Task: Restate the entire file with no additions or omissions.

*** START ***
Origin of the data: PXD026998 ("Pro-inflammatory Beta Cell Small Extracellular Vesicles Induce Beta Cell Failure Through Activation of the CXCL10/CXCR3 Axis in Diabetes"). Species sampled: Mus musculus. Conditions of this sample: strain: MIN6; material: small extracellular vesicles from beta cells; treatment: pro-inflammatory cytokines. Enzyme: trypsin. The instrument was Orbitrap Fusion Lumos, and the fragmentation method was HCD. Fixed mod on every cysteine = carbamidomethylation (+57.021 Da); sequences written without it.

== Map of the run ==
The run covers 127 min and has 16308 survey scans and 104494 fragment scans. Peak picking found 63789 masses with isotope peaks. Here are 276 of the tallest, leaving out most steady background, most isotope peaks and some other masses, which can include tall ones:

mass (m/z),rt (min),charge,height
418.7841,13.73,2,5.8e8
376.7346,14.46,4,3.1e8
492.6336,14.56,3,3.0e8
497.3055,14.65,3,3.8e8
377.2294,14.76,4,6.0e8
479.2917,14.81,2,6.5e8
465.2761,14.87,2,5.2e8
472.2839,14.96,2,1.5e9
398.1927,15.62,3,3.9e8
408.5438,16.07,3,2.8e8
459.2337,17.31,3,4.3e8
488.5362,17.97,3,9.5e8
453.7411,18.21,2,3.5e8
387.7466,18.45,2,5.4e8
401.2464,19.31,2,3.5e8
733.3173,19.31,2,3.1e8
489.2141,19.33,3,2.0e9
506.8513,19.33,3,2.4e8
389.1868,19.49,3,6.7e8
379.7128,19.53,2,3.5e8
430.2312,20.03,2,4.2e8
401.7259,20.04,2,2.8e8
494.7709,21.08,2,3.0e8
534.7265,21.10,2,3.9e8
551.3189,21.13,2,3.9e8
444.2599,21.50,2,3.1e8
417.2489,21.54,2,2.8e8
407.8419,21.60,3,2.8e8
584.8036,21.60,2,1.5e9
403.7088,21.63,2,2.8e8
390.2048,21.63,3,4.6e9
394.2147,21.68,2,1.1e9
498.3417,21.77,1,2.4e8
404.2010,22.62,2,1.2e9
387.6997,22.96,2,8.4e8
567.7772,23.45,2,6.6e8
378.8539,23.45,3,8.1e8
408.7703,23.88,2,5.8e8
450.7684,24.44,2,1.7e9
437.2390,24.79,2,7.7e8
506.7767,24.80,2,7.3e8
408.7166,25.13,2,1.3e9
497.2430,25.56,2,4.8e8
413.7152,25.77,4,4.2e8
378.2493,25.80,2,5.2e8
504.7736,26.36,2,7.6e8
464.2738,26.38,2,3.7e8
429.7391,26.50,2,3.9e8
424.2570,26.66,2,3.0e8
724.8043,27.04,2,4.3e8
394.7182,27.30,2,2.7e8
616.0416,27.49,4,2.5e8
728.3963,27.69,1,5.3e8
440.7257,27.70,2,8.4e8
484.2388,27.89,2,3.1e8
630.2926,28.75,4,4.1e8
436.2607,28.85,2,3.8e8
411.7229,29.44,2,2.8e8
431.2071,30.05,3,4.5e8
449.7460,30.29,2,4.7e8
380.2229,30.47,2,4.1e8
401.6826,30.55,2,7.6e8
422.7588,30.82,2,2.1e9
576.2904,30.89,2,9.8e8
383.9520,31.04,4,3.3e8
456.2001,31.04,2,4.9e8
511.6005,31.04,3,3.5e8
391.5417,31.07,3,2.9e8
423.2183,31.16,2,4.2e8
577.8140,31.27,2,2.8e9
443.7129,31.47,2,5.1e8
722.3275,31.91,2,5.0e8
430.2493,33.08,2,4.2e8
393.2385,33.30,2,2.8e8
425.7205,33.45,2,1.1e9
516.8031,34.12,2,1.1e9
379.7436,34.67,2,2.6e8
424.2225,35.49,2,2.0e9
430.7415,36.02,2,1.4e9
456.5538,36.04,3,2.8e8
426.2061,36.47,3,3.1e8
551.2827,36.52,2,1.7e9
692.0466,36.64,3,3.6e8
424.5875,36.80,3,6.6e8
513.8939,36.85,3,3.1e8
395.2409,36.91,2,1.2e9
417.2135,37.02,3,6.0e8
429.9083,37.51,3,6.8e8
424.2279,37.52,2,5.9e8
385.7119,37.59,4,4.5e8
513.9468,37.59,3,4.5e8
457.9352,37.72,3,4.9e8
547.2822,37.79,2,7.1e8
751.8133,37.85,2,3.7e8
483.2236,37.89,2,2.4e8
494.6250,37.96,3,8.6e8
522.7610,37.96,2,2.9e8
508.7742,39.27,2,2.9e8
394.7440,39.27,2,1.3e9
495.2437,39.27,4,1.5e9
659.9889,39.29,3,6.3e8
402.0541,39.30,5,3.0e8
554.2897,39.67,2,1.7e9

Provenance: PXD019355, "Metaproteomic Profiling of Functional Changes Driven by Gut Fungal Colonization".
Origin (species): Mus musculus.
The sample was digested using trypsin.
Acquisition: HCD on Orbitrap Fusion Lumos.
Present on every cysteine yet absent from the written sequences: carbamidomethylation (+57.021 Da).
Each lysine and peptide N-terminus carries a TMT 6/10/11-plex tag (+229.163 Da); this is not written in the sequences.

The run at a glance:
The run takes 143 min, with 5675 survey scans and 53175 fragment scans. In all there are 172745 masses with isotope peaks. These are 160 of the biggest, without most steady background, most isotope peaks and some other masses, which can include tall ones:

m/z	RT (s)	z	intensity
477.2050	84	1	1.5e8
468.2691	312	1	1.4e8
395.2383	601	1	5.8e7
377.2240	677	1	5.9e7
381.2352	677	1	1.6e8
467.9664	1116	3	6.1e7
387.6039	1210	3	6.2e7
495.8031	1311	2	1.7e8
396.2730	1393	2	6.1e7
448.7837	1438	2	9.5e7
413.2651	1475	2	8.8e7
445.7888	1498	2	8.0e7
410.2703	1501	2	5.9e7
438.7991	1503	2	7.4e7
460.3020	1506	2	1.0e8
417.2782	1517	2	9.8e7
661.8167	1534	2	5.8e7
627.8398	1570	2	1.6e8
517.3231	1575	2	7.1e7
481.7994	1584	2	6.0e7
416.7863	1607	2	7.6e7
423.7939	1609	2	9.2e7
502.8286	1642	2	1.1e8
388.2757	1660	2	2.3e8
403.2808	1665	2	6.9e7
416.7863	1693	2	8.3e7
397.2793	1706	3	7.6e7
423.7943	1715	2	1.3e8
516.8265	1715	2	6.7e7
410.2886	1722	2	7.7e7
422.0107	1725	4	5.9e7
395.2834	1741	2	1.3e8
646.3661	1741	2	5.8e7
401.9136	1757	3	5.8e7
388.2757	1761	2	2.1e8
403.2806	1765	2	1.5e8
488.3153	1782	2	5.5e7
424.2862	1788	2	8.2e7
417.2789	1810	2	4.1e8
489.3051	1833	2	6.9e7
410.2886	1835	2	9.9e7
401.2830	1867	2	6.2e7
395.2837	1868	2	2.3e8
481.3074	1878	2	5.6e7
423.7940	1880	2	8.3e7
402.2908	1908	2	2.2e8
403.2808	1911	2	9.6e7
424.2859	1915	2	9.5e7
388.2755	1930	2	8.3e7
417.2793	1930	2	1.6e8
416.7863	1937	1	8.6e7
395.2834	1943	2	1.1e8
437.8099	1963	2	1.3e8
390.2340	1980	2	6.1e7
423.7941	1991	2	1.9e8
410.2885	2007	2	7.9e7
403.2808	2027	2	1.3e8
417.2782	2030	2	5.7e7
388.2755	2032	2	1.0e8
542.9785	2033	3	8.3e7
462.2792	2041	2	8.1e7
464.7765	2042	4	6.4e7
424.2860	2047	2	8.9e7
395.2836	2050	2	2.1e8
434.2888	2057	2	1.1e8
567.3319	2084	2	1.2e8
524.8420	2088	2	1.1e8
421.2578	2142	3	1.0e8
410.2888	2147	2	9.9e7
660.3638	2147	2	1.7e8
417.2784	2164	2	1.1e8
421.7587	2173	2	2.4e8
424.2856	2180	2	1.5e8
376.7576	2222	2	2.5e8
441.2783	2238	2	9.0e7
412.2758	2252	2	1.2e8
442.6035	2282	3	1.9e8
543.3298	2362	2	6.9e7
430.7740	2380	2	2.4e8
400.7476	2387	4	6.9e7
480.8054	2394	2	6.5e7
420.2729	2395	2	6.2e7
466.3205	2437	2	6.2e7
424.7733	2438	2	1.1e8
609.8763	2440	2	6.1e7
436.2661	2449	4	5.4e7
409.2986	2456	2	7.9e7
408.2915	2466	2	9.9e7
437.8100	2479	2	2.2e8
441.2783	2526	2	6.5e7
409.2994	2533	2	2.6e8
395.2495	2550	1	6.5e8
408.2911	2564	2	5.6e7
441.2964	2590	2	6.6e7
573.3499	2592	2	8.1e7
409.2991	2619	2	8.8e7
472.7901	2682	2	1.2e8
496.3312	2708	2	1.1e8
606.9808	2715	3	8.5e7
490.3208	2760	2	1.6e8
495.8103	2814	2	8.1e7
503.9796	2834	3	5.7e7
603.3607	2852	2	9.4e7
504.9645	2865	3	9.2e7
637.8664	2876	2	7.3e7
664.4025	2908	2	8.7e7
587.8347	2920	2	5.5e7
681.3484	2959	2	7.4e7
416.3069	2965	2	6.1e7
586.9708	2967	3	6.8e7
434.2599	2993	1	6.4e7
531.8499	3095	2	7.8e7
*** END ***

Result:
Origin of the data: PXD026998 ("Pro-inflammatory Beta Cell Small Extracellular Vesicles Induce Beta Cell Failure Through Activation of the CXCL10/CXCR3 Axis in Diabetes"). Species sampled: Mus musculus. Conditions of this sample: strain: MIN6; material: small extracellular vesicles from beta cells; treatment: pro-inflammatory cytokines. Enzyme: trypsin. The instrument was Orbitrap Fusion Lumos, and the fragmentation method was HCD. Fixed mod on every cysteine = carbamidomethylation (+57.021 Da); sequences written without it.

== Map of the run ==
The run covers 127 min and has 16308 survey scans and 104494 fragment scans. Peak picking found 63789 masses with isotope peaks. Here are 276 of the tallest, leaving out most steady background, most isotope peaks and some other masses, which can include tall ones:

mass (m/z),rt (min),charge,height
418.7841,13.73,2,5.8e8
376.7346,14.46,4,3.1e8
492.6336,14.56,3,3.0e8
497.3055,14.65,3,3.8e8
377.2294,14.76,4,6.0e8
479.2917,14.81,2,6.5e8
465.2761,14.87,2,5.2e8
472.2839,14.96,2,1.5e9
398.1927,15.62,3,3.9e8
408.5438,16.07,3,2.8e8
459.2337,17.31,3,4.3e8
488.5362,17.97,3,9.5e8
453.7411,18.21,2,3.5e8
387.7466,18.45,2,5.4e8
401.2464,19.31,2,3.5e8
733.3173,19.31,2,3.1e8
489.2141,19.33,3,2.0e9
506.8513,19.33,3,2.4e8
389.1868,19.49,3,6.7e8
379.7128,19.53,2,3.5e8
430.2312,20.03,2,4.2e8
401.7259,20.04,2,2.8e8
494.7709,21.08,2,3.0e8
534.7265,21.10,2,3.9e8
551.3189,21.13,2,3.9e8
444.2599,21.50,2,3.1e8
417.2489,21.54,2,2.8e8
407.8419,21.60,3,2.8e8
584.8036,21.60,2,1.5e9
403.7088,21.63,2,2.8e8
390.2048,21.63,3,4.6e9
394.2147,21.68,2,1.1e9
498.3417,21.77,1,2.4e8
404.2010,22.62,2,1.2e9
387.6997,22.96,2,8.4e8
567.7772,23.45,2,6.6e8
378.8539,23.45,3,8.1e8
408.7703,23.88,2,5.8e8
450.7684,24.44,2,1.7e9
437.2390,24.79,2,7.7e8
506.7767,24.80,2,7.3e8
408.7166,25.13,2,1.3e9
497.2430,25.56,2,4.8e8
413.7152,25.77,4,4.2e8
378.2493,25.80,2,5.2e8
504.7736,26.36,2,7.6e8
464.2738,26.38,2,3.7e8
429.7391,26.50,2,3.9e8
424.2570,26.66,2,3.0e8
724.8043,27.04,2,4.3e8
394.7182,27.30,2,2.7e8
616.0416,27.49,4,2.5e8
728.3963,27.69,1,5.3e8
440.7257,27.70,2,8.4e8
484.2388,27.89,2,3.1e8
630.2926,28.75,4,4.1e8
436.2607,28.85,2,3.8e8
411.7229,29.44,2,2.8e8
431.2071,30.05,3,4.5e8
449.7460,30.29,2,4.7e8
380.2229,30.47,2,4.1e8
401.6826,30.55,2,7.6e8
422.7588,30.82,2,2.1e9
576.2904,30.89,2,9.8e8
383.9520,31.04,4,3.3e8
456.2001,31.04,2,4.9e8
511.6005,31.04,3,3.5e8
391.5417,31.07,3,2.9e8
423.2183,31.16,2,4.2e8
577.8140,31.27,2,2.8e9
443.7129,31.47,2,5.1e8
722.3275,31.91,2,5.0e8
430.2493,33.08,2,4.2e8
393.2385,33.30,2,2.8e8
425.7205,33.45,2,1.1e9
516.8031,34.12,2,1.1e9
379.7436,34.67,2,2.6e8
424.2225,35.49,2,2.0e9
430.7415,36.02,2,1.4e9
456.5538,36.04,3,2.8e8
426.2061,36.47,3,3.1e8
551.2827,36.52,2,1.7e9
692.0466,36.64,3,3.6e8
424.5875,36.80,3,6.6e8
513.8939,36.85,3,3.1e8
395.2409,36.91,2,1.2e9
417.2135,37.02,3,6.0e8
429.9083,37.51,3,6.8e8
424.2279,37.52,2,5.9e8
385.7119,37.59,4,4.5e8
513.9468,37.59,3,4.5e8
457.9352,37.72,3,4.9e8
547.2822,37.79,2,7.1e8
751.8133,37.85,2,3.7e8
483.2236,37.89,2,2.4e8
494.6250,37.96,3,8.6e8
522.7610,37.96,2,2.9e8
508.7742,39.27,2,2.9e8
394.7440,39.27,2,1.3e9
495.2437,39.27,4,1.5e9
659.9889,39.29,3,6.3e8
402.0541,39.30,5,3.0e8
554.2897,39.67,2,1.7e9

Provenance: PXD019355, "Metaproteomic Profiling of Functional Changes Driven by Gut Fungal Colonization".
Origin (species): Mus musculus.
The sample was digested using trypsin.
Acquisition: HCD on Orbitrap Fusion Lumos.
Present on every cysteine yet absent from the written sequences: carbamidomethylation (+57.021 Da).
Each lysine and peptide N-terminus carries a TMT 6/10/11-plex tag (+229.163 Da); this is not written in the sequences.

The run at a glance:
The run takes 143 min, with 5675 survey scans and 53175 fragment scans. In all there are 172745 masses with isotope peaks. These are 160 of the biggest, without most steady background, most isotope peaks and some other masses, which can include tall ones:

m/z	RT (s)	z	intensity
477.2050	84	1	1.5e8
468.2691	312	1	1.4e8
395.2383	601	1	5.8e7
377.2240	677	1	5.9e7
381.2352	677	1	1.6e8
467.9664	1116	3	6.1e7
387.6039	1210	3	6.2e7
495.8031	1311	2	1.7e8
396.2730	1393	2	6.1e7
448.7837	1438	2	9.5e7
413.2651	1475	2	8.8e7
445.7888	1498	2	8.0e7
410.2703	1501	2	5.9e7
438.7991	1503	2	7.4e7
460.3020	1506	2	1.0e8
417.2782	1517	2	9.8e7
661.8167	1534	2	5.8e7
627.8398	1570	2	1.6e8
517.3231	1575	2	7.1e7
481.7994	1584	2	6.0e7
416.7863	1607	2	7.6e7
423.7939	1609	2	9.2e7
502.8286	1642	2	1.1e8
388.2757	1660	2	2.3e8
403.2808	1665	2	6.9e7
416.7863	1693	2	8.3e7
397.2793	1706	3	7.6e7
423.7943	1715	2	1.3e8
516.8265	1715	2	6.7e7
410.2886	1722	2	7.7e7
422.0107	1725	4	5.9e7
395.2834	1741	2	1.3e8
646.3661	1741	2	5.8e7
401.9136	1757	3	5.8e7
388.2757	1761	2	2.1e8
403.2806	1765	2	1.5e8
488.3153	1782	2	5.5e7
424.2862	1788	2	8.2e7
417.2789	1810	2	4.1e8
489.3051	1833	2	6.9e7
410.2886	1835	2	9.9e7
401.2830	1867	2	6.2e7
395.2837	1868	2	2.3e8
481.3074	1878	2	5.6e7
423.7940	1880	2	8.3e7
402.2908	1908	2	2.2e8
403.2808	1911	2	9.6e7
424.2859	1915	2	9.5e7
388.2755	1930	2	8.3e7
417.2793	1930	2	1.6e8
416.7863	1937	1	8.6e7
395.2834	1943	2	1.1e8
437.8099	1963	2	1.3e8
390.2340	1980	2	6.1e7
423.7941	1991	2	1.9e8
410.2885	2007	2	7.9e7
403.2808	2027	2	1.3e8
417.2782	2030	2	5.7e7
388.2755	2032	2	1.0e8
542.9785	2033	3	8.3e7
462.2792	2041	2	8.1e7
464.7765	2042	4	6.4e7
424.2860	2047	2	8.9e7
395.2836	2050	2	2.1e8
434.2888	2057	2	1.1e8
567.3319	2084	2	1.2e8
524.8420	2088	2	1.1e8
421.2578	2142	3	1.0e8
410.2888	2147	2	9.9e7
660.3638	2147	2	1.7e8
417.2784	2164	2	1.1e8
421.7587	2173	2	2.4e8
424.2856	2180	2	1.5e8
376.7576	2222	2	2.5e8
441.2783	2238	2	9.0e7
412.2758	2252	2	1.2e8
442.6035	2282	3	1.9e8
543.3298	2362	2	6.9e7
430.7740	2380	2	2.4e8
400.7476	2387	4	6.9e7
480.8054	2394	2	6.5e7
420.2729	2395	2	6.2e7
466.3205	2437	2	6.2e7
424.7733	2438	2	1.1e8
609.8763	2440	2	6.1e7
436.2661	2449	4	5.4e7
409.2986	2456	2	7.9e7
408.2915	2466	2	9.9e7
437.8100	2479	2	2.2e8
441.2783	2526	2	6.5e7
409.2994	2533	2	2.6e8
395.2495	2550	1	6.5e8
408.2911	2564	2	5.6e7
441.2964	2590	2	6.6e7
573.3499	2592	2	8.1e7
409.2991	2619	2	8.8e7
472.7901	2682	2	1.2e8
496.3312	2708	2	1.1e8
606.9808	2715	3	8.5e7
490.3208	2760	2	1.6e8
495.8103	2814	2	8.1e7
503.9796	2834	3	5.7e7
603.3607	2852	2	9.4e7
504.9645	2865	3	9.2e7
637.8664	2876	2	7.3e7
664.4025	2908	2	8.7e7
587.8347	2920	2	5.5e7
681.3484	2959	2	7.4e7
416.3069	2965	2	6.1e7
586.9708	2967	3	6.8e7
434.2599	2993	1	6.4e7
531.8499	3095	2	7.8e7